We’re meeting more people online, but we’re not marrying them. A 2019 article noted that while the numbers of couples meeting online is increasing, the American Sociological Review found that most married people “continue to meet through friends the way they have for six decades.”7 The margin is closer these days,8 perhaps because the pandemic restrictions inhibited people from meeting in person. Either way, the data shows that singles usually trust a friend or an algorithm with the success of their relationships more than they trust themselves to stumble upon their future partner.
After years of unsuccessful dates, at the age of 33, I basically threw my hands up in resignation and said, “I want to be matched.” I started asking my friends to play matchmaker for me—and it seems I wasn’t the only one. In the midst of the pandemic, Jewish singles have explored this ancient role and reinvented it for our current age. One international Facebook group, which started as a fun project, allowed members to post on their own behalf or on behalf of their single friends. It clearly struck a chord, because membership soared to 19,000.
For many, it seems modern online dating has merged with the long-held practice of setting up your friends and formed some kind of modern matchmaking. “Yente is now the friend in Jerusalem tagging his friend in New York on Facebook, telling him to check out this woman’s profile; she seems like a perfect fit. Yente is the harried suburban mom trying to juggle full-time work, kids at home Zooming into school, and a barrage of new WhatsApp notifications from her online matchmaking group. Yente is all of us,” Tova Cohen of Tablet Magazine writes.9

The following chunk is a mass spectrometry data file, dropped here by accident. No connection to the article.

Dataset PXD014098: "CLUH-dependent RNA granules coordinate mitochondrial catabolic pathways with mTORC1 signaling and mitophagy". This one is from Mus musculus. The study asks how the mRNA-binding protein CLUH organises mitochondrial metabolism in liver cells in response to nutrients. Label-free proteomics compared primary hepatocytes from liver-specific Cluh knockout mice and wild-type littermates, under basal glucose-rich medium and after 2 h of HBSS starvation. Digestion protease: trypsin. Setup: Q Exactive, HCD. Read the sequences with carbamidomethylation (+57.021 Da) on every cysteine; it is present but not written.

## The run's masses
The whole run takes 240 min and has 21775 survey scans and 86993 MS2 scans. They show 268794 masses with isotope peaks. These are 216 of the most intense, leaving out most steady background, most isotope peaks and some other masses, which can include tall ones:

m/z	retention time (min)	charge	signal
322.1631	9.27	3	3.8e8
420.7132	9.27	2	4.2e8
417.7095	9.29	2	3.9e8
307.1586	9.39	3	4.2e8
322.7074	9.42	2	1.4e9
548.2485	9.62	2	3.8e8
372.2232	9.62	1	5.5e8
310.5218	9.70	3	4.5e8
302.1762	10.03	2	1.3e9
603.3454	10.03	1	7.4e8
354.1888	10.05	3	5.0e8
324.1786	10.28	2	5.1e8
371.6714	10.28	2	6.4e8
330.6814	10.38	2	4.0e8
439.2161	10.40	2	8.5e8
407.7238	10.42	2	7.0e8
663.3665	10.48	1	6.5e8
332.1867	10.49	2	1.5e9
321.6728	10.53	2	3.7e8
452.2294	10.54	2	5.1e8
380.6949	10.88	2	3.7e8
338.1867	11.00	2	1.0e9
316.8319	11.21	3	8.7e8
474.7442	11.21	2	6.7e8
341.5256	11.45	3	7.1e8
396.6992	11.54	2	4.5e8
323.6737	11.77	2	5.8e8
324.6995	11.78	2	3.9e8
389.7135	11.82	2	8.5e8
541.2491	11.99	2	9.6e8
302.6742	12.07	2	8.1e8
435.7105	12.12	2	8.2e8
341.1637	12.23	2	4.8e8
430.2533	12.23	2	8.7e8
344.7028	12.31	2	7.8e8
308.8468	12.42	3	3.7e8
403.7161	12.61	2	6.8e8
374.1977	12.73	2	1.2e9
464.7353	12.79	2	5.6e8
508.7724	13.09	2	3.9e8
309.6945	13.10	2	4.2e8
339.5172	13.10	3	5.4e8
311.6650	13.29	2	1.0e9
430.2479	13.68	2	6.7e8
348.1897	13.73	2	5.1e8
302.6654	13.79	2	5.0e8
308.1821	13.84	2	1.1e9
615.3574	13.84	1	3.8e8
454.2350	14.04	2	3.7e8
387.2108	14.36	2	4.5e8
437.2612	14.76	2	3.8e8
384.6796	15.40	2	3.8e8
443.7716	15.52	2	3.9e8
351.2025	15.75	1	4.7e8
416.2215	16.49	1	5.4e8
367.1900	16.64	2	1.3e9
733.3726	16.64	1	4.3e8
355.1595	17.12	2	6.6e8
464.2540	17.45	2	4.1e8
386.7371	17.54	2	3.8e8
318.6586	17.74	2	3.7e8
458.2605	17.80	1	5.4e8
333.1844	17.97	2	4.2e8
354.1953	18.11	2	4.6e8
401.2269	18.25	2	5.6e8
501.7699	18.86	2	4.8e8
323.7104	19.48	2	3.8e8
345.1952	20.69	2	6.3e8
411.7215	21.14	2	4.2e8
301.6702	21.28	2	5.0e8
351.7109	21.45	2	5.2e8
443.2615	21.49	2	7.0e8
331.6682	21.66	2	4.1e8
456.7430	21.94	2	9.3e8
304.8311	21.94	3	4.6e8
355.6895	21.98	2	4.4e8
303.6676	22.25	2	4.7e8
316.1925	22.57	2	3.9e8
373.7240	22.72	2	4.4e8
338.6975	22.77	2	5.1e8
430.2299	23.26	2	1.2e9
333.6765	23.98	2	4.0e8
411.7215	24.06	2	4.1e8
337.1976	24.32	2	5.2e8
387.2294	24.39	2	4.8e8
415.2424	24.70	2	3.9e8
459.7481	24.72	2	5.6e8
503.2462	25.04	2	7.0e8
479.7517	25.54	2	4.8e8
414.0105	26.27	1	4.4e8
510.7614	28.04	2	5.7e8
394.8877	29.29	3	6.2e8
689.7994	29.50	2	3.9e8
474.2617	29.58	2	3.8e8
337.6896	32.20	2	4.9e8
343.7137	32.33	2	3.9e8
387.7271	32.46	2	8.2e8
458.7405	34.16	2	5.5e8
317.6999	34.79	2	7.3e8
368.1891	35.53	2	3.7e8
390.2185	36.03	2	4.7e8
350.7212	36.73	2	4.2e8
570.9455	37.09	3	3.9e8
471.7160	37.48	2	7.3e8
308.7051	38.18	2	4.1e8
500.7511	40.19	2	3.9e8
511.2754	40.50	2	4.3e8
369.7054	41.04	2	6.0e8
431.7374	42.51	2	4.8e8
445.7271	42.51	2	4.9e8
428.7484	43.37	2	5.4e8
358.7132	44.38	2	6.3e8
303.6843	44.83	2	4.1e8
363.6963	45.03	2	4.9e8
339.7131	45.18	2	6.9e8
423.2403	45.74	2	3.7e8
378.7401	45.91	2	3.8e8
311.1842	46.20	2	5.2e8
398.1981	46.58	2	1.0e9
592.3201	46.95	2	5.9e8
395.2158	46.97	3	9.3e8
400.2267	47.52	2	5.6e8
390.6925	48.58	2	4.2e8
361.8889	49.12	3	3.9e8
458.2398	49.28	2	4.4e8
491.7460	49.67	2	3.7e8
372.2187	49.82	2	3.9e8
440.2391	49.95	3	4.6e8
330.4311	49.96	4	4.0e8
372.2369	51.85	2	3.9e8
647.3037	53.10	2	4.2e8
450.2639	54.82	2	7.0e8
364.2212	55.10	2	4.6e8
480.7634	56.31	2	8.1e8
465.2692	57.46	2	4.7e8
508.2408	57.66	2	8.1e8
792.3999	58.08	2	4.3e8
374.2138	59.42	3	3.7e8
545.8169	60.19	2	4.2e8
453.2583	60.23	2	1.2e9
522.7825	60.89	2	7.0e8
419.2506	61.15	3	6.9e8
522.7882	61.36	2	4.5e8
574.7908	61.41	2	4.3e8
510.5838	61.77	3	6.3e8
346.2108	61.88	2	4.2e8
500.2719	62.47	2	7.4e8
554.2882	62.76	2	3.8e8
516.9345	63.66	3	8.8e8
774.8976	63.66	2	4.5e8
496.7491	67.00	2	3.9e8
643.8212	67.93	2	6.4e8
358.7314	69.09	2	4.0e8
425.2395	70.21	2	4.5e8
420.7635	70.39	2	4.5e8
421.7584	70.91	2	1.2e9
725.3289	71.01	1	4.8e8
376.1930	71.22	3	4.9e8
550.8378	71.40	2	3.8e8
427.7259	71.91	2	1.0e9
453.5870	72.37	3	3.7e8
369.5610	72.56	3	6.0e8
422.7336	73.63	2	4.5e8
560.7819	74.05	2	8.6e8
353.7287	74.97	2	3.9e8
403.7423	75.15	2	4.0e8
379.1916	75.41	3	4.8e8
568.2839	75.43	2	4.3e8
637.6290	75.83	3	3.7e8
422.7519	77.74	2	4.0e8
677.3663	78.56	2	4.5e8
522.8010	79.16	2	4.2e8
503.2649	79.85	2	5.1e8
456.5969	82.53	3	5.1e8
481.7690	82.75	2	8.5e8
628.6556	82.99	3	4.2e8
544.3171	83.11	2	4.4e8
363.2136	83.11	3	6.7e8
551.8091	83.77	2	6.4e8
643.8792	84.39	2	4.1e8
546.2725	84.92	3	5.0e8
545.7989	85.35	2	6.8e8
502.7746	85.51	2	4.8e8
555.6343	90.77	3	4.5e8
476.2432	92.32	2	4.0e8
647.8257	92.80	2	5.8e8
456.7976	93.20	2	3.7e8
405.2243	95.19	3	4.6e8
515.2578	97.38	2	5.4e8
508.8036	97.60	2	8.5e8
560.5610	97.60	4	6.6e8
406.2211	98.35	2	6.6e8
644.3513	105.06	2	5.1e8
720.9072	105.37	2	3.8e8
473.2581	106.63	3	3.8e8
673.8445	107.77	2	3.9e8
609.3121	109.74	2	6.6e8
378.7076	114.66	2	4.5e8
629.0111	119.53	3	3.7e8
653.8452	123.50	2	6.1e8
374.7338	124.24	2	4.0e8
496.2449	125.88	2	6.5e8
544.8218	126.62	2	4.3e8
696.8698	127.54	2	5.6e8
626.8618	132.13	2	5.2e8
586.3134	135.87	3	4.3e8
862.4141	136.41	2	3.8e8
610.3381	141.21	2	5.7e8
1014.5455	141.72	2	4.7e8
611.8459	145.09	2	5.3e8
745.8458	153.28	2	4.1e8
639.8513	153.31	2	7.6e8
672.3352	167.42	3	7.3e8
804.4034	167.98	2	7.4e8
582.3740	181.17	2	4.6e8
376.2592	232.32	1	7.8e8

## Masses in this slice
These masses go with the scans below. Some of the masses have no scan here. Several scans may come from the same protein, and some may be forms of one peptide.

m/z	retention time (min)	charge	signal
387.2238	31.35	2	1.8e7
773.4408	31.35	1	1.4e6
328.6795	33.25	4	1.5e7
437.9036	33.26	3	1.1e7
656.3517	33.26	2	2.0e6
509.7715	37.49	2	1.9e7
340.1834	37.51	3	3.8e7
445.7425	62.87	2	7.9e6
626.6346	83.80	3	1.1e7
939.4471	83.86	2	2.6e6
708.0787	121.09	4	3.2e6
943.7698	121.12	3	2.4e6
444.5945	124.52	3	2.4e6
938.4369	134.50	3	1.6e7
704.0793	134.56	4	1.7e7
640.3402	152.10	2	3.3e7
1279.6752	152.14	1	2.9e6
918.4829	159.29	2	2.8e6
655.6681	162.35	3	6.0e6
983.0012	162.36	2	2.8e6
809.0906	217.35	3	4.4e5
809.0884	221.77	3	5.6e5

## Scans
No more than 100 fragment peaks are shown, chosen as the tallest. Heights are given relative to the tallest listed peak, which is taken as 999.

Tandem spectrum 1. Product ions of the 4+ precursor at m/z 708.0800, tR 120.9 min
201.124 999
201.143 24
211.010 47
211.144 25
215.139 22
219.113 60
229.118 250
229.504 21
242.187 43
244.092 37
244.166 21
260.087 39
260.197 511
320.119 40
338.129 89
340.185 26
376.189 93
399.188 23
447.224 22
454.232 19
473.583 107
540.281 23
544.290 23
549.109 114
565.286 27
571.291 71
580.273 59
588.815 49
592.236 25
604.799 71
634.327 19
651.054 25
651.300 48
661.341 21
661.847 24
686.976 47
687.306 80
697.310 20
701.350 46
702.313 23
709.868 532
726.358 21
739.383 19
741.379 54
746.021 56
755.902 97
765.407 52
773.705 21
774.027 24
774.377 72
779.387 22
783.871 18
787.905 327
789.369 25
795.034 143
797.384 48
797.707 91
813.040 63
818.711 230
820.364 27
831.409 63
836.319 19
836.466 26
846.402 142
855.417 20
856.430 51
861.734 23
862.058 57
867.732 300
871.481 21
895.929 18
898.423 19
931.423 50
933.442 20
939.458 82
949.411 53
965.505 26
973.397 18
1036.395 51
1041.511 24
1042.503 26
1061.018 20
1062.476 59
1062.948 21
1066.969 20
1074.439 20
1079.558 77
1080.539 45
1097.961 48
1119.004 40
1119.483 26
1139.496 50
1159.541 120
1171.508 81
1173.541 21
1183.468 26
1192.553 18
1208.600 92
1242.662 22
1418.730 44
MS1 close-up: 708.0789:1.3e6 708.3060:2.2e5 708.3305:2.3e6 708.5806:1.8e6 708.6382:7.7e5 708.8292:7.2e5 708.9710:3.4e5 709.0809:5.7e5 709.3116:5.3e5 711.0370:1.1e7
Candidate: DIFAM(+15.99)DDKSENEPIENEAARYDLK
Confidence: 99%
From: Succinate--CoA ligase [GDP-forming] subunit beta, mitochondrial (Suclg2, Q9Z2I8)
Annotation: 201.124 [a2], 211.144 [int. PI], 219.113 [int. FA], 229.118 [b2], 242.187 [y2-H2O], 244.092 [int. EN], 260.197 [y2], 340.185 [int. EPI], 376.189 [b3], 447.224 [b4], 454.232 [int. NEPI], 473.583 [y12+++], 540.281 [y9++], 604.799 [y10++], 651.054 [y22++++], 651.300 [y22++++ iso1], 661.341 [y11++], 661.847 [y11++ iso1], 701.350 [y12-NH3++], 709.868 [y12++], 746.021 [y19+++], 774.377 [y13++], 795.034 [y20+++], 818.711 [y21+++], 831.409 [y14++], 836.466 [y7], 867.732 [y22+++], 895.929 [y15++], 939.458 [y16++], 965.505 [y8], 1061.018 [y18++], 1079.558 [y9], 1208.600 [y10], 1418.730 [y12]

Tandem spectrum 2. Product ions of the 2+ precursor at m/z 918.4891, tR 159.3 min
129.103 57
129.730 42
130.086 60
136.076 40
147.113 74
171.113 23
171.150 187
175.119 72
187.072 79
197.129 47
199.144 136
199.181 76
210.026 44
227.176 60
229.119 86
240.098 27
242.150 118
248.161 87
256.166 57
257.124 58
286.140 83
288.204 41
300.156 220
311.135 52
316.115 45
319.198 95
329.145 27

In fact, it’s the only reason I’m not still scrolling through Bumble until 2 a.m. Back in the summer of 2019, a good friend of mine and her husband reminded me we had a mutual friend about my age named Michael. She suggested that we would make a good match. I knew him somewhat from our interactions at Messianic Jewish conferences over the years, but not well because he was remarkably shy. Still, he’d been in the periphery of my mind, and I’d wondered about him from time to time over the last decade.
“If you can get him to talk to me,” I laughed, “I’d be open to it.”
I never thought much would come of it. But somehow, in February of 2020, she did get him to talk to me. After a few weeks of talking, we started dating at the end of March. I traveled to meet his family in May. We got engaged in July.
With Michael, it felt different. He was recommended by people whom I trust and respect. He was a part of my community. We shared the same goals and values. We were both at a point in our lives where we were open and willing to commit. Sharing that common foundation, devotion, and direction made us even more attractive to each other.
I don’t think there’s a formula for meeting a life partner—what works for one person may not work for someone else. But my own experience has made me wonder if the way dating looks for my generation is setting us up to fail. Without relying on trusted family and community as part of the process, we are left to navigate one of life’s most complex choices in a never ending sea of options, alone.
Since the beginning, we’ve been made to be in community; for many (not all) that manifests in a desire for a partner. The Torah tells us that when God made man, it became immediately evident that he needed a partner, and this prompted the creation of a woman. The dating landscape has changed a lot since then—there’s no app for God to pull a rib out of your side and make you the perfect partner. But that desire for partnership has remained.
Just because I have a husband now doesn’t mean I have the answers for how to solve the problem of modern dating burnout. I can say from experience, however, that you don’t need to be alone through the process. Involve your friends and community, set goals for yourself, and make others aware of those goals so they can help you stay on track. Even if they don’t arrange a marriage for you, they can encourage you and remind you of your worth as a creation of God. At the very least, you’ll have someone to text from the bathroom stall you’re hiding in on bad dates.